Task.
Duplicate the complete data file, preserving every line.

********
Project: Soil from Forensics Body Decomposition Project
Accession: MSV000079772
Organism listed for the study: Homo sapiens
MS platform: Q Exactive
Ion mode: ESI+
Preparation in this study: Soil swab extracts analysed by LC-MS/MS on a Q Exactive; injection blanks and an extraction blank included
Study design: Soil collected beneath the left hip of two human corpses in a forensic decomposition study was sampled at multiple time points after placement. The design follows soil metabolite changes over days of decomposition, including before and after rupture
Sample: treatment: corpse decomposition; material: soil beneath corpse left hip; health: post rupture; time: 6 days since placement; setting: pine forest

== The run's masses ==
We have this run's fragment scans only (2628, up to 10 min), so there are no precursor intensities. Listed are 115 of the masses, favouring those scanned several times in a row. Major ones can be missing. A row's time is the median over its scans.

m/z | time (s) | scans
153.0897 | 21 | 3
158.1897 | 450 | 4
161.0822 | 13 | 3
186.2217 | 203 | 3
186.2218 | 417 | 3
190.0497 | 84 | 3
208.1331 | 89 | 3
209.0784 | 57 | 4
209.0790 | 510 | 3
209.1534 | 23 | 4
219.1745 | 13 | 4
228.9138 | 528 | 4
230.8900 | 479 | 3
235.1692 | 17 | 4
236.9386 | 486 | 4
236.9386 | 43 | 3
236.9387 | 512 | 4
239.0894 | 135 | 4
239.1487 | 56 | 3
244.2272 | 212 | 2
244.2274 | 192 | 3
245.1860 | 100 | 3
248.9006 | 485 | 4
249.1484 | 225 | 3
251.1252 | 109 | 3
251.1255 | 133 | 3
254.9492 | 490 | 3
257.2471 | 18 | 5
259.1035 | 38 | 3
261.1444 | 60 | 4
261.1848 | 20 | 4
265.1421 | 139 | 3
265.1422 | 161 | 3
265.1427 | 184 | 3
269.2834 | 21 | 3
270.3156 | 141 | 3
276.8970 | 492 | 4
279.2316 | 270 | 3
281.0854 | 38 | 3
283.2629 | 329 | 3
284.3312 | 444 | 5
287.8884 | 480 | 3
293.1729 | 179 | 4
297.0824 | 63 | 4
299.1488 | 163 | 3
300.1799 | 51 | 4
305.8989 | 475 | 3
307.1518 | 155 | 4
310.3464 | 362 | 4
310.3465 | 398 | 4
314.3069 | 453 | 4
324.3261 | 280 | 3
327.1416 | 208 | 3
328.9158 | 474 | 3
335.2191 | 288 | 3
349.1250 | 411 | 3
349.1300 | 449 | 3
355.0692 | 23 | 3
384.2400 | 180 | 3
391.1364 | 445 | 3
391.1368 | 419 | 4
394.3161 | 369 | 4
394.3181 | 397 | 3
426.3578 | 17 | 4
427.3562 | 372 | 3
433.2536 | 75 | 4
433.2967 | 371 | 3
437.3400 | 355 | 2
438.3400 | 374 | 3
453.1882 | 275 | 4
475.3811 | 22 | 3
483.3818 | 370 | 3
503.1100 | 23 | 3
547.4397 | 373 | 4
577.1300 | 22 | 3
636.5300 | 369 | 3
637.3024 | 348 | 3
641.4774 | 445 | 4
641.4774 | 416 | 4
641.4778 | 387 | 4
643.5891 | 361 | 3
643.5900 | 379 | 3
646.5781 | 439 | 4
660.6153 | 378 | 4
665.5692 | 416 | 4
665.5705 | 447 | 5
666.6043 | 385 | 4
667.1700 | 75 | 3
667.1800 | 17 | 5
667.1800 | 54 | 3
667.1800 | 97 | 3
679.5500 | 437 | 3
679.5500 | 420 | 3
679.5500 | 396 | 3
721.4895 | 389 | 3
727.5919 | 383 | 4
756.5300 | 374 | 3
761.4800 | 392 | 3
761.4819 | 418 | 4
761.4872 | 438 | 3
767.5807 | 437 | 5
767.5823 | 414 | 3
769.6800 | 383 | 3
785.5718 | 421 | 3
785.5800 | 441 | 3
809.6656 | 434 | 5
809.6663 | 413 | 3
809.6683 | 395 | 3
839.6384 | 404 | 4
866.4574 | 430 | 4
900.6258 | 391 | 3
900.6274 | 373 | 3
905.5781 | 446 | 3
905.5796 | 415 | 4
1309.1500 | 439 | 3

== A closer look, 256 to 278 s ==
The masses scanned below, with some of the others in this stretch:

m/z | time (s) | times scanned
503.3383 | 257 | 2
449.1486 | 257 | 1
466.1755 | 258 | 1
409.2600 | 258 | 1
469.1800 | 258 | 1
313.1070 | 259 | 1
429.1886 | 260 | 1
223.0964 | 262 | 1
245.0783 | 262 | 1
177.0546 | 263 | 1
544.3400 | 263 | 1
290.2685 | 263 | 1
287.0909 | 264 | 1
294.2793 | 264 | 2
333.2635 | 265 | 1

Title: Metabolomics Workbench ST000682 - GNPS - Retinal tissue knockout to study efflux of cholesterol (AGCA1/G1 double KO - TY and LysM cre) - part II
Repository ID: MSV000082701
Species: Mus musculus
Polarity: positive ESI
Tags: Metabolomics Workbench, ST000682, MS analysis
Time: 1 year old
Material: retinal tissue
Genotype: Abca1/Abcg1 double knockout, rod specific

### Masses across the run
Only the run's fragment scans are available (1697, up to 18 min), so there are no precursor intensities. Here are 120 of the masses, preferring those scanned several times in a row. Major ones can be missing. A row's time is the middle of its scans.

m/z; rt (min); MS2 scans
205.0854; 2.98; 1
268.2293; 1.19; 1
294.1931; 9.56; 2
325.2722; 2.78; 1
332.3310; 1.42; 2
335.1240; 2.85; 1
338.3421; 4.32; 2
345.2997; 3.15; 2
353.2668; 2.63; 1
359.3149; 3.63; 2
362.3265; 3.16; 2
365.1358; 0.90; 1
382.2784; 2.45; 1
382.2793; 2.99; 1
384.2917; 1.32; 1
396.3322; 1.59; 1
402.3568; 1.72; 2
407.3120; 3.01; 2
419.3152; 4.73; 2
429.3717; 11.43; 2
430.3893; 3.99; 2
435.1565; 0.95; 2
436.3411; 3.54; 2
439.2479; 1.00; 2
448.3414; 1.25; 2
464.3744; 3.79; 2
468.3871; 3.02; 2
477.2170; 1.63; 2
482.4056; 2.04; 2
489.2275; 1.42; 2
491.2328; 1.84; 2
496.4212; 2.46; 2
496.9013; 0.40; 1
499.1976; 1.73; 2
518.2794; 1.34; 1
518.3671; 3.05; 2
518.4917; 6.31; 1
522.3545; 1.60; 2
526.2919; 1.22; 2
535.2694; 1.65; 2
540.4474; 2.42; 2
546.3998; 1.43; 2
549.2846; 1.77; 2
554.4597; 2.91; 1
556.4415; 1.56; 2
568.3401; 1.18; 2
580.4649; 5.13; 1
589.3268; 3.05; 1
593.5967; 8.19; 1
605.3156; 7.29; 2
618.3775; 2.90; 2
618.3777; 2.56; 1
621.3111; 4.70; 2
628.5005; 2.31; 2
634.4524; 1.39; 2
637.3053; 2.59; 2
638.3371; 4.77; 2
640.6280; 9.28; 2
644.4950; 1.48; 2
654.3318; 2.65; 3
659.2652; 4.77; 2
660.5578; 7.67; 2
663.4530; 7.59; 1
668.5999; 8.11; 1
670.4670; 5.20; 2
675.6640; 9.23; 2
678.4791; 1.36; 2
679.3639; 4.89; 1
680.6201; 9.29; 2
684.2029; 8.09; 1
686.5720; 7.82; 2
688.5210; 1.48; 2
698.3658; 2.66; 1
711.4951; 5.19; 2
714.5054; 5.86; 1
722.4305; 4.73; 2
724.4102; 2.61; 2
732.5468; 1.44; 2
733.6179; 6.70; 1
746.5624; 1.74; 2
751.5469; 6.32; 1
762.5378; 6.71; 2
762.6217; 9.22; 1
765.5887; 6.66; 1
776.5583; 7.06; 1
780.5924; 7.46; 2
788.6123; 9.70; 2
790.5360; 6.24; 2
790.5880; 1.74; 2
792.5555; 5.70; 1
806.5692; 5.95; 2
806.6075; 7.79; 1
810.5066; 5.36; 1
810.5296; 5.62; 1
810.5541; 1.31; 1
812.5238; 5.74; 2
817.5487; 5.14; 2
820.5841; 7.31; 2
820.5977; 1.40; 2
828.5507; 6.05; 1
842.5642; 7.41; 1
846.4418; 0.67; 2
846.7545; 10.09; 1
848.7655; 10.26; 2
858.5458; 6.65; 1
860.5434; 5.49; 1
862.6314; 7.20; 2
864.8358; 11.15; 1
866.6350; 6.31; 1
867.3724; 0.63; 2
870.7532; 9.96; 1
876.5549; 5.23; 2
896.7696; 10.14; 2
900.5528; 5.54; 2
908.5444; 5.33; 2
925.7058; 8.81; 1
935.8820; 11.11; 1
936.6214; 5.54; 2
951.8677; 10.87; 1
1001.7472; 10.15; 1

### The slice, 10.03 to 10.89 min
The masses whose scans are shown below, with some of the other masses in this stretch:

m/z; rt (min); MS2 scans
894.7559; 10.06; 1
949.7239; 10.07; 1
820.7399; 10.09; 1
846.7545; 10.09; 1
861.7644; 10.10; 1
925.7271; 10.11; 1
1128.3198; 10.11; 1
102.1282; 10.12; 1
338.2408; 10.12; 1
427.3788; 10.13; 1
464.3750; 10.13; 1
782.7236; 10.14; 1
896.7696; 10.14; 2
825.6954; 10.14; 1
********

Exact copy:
Project: Soil from Forensics Body Decomposition Project
Accession: MSV000079772
Organism listed for the study: Homo sapiens
MS platform: Q Exactive
Ion mode: ESI+
Preparation in this study: Soil swab extracts analysed by LC-MS/MS on a Q Exactive; injection blanks and an extraction blank included
Study design: Soil collected beneath the left hip of two human corpses in a forensic decomposition study was sampled at multiple time points after placement. The design follows soil metabolite changes over days of decomposition, including before and after rupture
Sample: treatment: corpse decomposition; material: soil beneath corpse left hip; health: post rupture; time: 6 days since placement; setting: pine forest

== The run's masses ==
We have this run's fragment scans only (2628, up to 10 min), so there are no precursor intensities. Listed are 115 of the masses, favouring those scanned several times in a row. Major ones can be missing. A row's time is the median over its scans.

m/z | time (s) | scans
153.0897 | 21 | 3
158.1897 | 450 | 4
161.0822 | 13 | 3
186.2217 | 203 | 3
186.2218 | 417 | 3
190.0497 | 84 | 3
208.1331 | 89 | 3
209.0784 | 57 | 4
209.0790 | 510 | 3
209.1534 | 23 | 4
219.1745 | 13 | 4
228.9138 | 528 | 4
230.8900 | 479 | 3
235.1692 | 17 | 4
236.9386 | 486 | 4
236.9386 | 43 | 3
236.9387 | 512 | 4
239.0894 | 135 | 4
239.1487 | 56 | 3
244.2272 | 212 | 2
244.2274 | 192 | 3
245.1860 | 100 | 3
248.9006 | 485 | 4
249.1484 | 225 | 3
251.1252 | 109 | 3
251.1255 | 133 | 3
254.9492 | 490 | 3
257.2471 | 18 | 5
259.1035 | 38 | 3
261.1444 | 60 | 4
261.1848 | 20 | 4
265.1421 | 139 | 3
265.1422 | 161 | 3
265.1427 | 184 | 3
269.2834 | 21 | 3
270.3156 | 141 | 3
276.8970 | 492 | 4
279.2316 | 270 | 3
281.0854 | 38 | 3
283.2629 | 329 | 3
284.3312 | 444 | 5
287.8884 | 480 | 3
293.1729 | 179 | 4
297.0824 | 63 | 4
299.1488 | 163 | 3
300.1799 | 51 | 4
305.8989 | 475 | 3
307.1518 | 155 | 4
310.3464 | 362 | 4
310.3465 | 398 | 4
314.3069 | 453 | 4
324.3261 | 280 | 3
327.1416 | 208 | 3
328.9158 | 474 | 3
335.2191 | 288 | 3
349.1250 | 411 | 3
349.1300 | 449 | 3
355.0692 | 23 | 3
384.2400 | 180 | 3
391.1364 | 445 | 3
391.1368 | 419 | 4
394.3161 | 369 | 4
394.3181 | 397 | 3
426.3578 | 17 | 4
427.3562 | 372 | 3
433.2536 | 75 | 4
433.2967 | 371 | 3
437.3400 | 355 | 2
438.3400 | 374 | 3
453.1882 | 275 | 4
475.3811 | 22 | 3
483.3818 | 370 | 3
503.1100 | 23 | 3
547.4397 | 373 | 4
577.1300 | 22 | 3
636.5300 | 369 | 3
637.3024 | 348 | 3
641.4774 | 445 | 4
641.4774 | 416 | 4
641.4778 | 387 | 4
643.5891 | 361 | 3
643.5900 | 379 | 3
646.5781 | 439 | 4
660.6153 | 378 | 4
665.5692 | 416 | 4
665.5705 | 447 | 5
666.6043 | 385 | 4
667.1700 | 75 | 3
667.1800 | 17 | 5
667.1800 | 54 | 3
667.1800 | 97 | 3
679.5500 | 437 | 3
679.5500 | 420 | 3
679.5500 | 396 | 3
721.4895 | 389 | 3
727.5919 | 383 | 4
756.5300 | 374 | 3
761.4800 | 392 | 3
761.4819 | 418 | 4
761.4872 | 438 | 3
767.5807 | 437 | 5
767.5823 | 414 | 3
769.6800 | 383 | 3
785.5718 | 421 | 3
785.5800 | 441 | 3
809.6656 | 434 | 5
809.6663 | 413 | 3
809.6683 | 395 | 3
839.6384 | 404 | 4
866.4574 | 430 | 4
900.6258 | 391 | 3
900.6274 | 373 | 3
905.5781 | 446 | 3
905.5796 | 415 | 4
1309.1500 | 439 | 3

== A closer look, 256 to 278 s ==
The masses scanned below, with some of the others in this stretch:

m/z | time (s) | times scanned
503.3383 | 257 | 2
449.1486 | 257 | 1
466.1755 | 258 | 1
409.2600 | 258 | 1
469.1800 | 258 | 1
313.1070 | 259 | 1
429.1886 | 260 | 1
223.0964 | 262 | 1
245.0783 | 262 | 1
177.0546 | 263 | 1
544.3400 | 263 | 1
290.2685 | 263 | 1
287.0909 | 264 | 1
294.2793 | 264 | 2
333.2635 | 265 | 1

Title: Metabolomics Workbench ST000682 - GNPS - Retinal tissue knockout to study efflux of cholesterol (AGCA1/G1 double KO - TY and LysM cre) - part II
Repository ID: MSV000082701
Species: Mus musculus
Polarity: positive ESI
Tags: Metabolomics Workbench, ST000682, MS analysis
Time: 1 year old
Material: retinal tissue
Genotype: Abca1/Abcg1 double knockout, rod specific

### Masses across the run
Only the run's fragment scans are available (1697, up to 18 min), so there are no precursor intensities. Here are 120 of the masses, preferring those scanned several times in a row. Major ones can be missing. A row's time is the middle of its scans.

m/z; rt (min); MS2 scans
205.0854; 2.98; 1
268.2293; 1.19; 1
294.1931; 9.56; 2
325.2722; 2.78; 1
332.3310; 1.42; 2
335.1240; 2.85; 1
338.3421; 4.32; 2
345.2997; 3.15; 2
353.2668; 2.63; 1
359.3149; 3.63; 2
362.3265; 3.16; 2
365.1358; 0.90; 1
382.2784; 2.45; 1
382.2793; 2.99; 1
384.2917; 1.32; 1
396.3322; 1.59; 1
402.3568; 1.72; 2
407.3120; 3.01; 2
419.3152; 4.73; 2
429.3717; 11.43; 2
430.3893; 3.99; 2
435.1565; 0.95; 2
436.3411; 3.54; 2
439.2479; 1.00; 2
448.3414; 1.25; 2
464.3744; 3.79; 2
468.3871; 3.02; 2
477.2170; 1.63; 2
482.4056; 2.04; 2
489.2275; 1.42; 2
491.2328; 1.84; 2
496.4212; 2.46; 2
496.9013; 0.40; 1
499.1976; 1.73; 2
518.2794; 1.34; 1
518.3671; 3.05; 2
518.4917; 6.31; 1
522.3545; 1.60; 2
526.2919; 1.22; 2
535.2694; 1.65; 2
540.4474; 2.42; 2
546.3998; 1.43; 2
549.2846; 1.77; 2
554.4597; 2.91; 1
556.4415; 1.56; 2
568.3401; 1.18; 2
580.4649; 5.13; 1
589.3268; 3.05; 1
593.5967; 8.19; 1
605.3156; 7.29; 2
618.3775; 2.90; 2
618.3777; 2.56; 1
621.3111; 4.70; 2
628.5005; 2.31; 2
634.4524; 1.39; 2
637.3053; 2.59; 2
638.3371; 4.77; 2
640.6280; 9.28; 2
644.4950; 1.48; 2
654.3318; 2.65; 3
659.2652; 4.77; 2
660.5578; 7.67; 2
663.4530; 7.59; 1
668.5999; 8.11; 1
670.4670; 5.20; 2
675.6640; 9.23; 2
678.4791; 1.36; 2
679.3639; 4.89; 1
680.6201; 9.29; 2
684.2029; 8.09; 1
686.5720; 7.82; 2
688.5210; 1.48; 2
698.3658; 2.66; 1
711.4951; 5.19; 2
714.5054; 5.86; 1
722.4305; 4.73; 2
724.4102; 2.61; 2
732.5468; 1.44; 2
733.6179; 6.70; 1
746.5624; 1.74; 2
751.5469; 6.32; 1
762.5378; 6.71; 2
762.6217; 9.22; 1
765.5887; 6.66; 1
776.5583; 7.06; 1
780.5924; 7.46; 2
788.6123; 9.70; 2
790.5360; 6.24; 2
790.5880; 1.74; 2
792.5555; 5.70; 1
806.5692; 5.95; 2
806.6075; 7.79; 1
810.5066; 5.36; 1
810.5296; 5.62; 1
810.5541; 1.31; 1
812.5238; 5.74; 2
817.5487; 5.14; 2
820.5841; 7.31; 2
820.5977; 1.40; 2
828.5507; 6.05; 1
842.5642; 7.41; 1
846.4418; 0.67; 2
846.7545; 10.09; 1
848.7655; 10.26; 2
858.5458; 6.65; 1
860.5434; 5.49; 1
862.6314; 7.20; 2
864.8358; 11.15; 1
866.6350; 6.31; 1
867.3724; 0.63; 2
870.7532; 9.96; 1
876.5549; 5.23; 2
896.7696; 10.14; 2
900.5528; 5.54; 2
908.5444; 5.33; 2
925.7058; 8.81; 1
935.8820; 11.11; 1
936.6214; 5.54; 2
951.8677; 10.87; 1
1001.7472; 10.15; 1

### The slice, 10.03 to 10.89 min
The masses whose scans are shown below, with some of the other masses in this stretch:

m/z; rt (min); MS2 scans
894.7559; 10.06; 1
949.7239; 10.07; 1
820.7399; 10.09; 1
846.7545; 10.09; 1
861.7644; 10.10; 1
925.7271; 10.11; 1
1128.3198; 10.11; 1
102.1282; 10.12; 1
338.2408; 10.12; 1
427.3788; 10.13; 1
464.3750; 10.13; 1
782.7236; 10.14; 1
896.7696; 10.14; 2
825.6954; 10.14; 1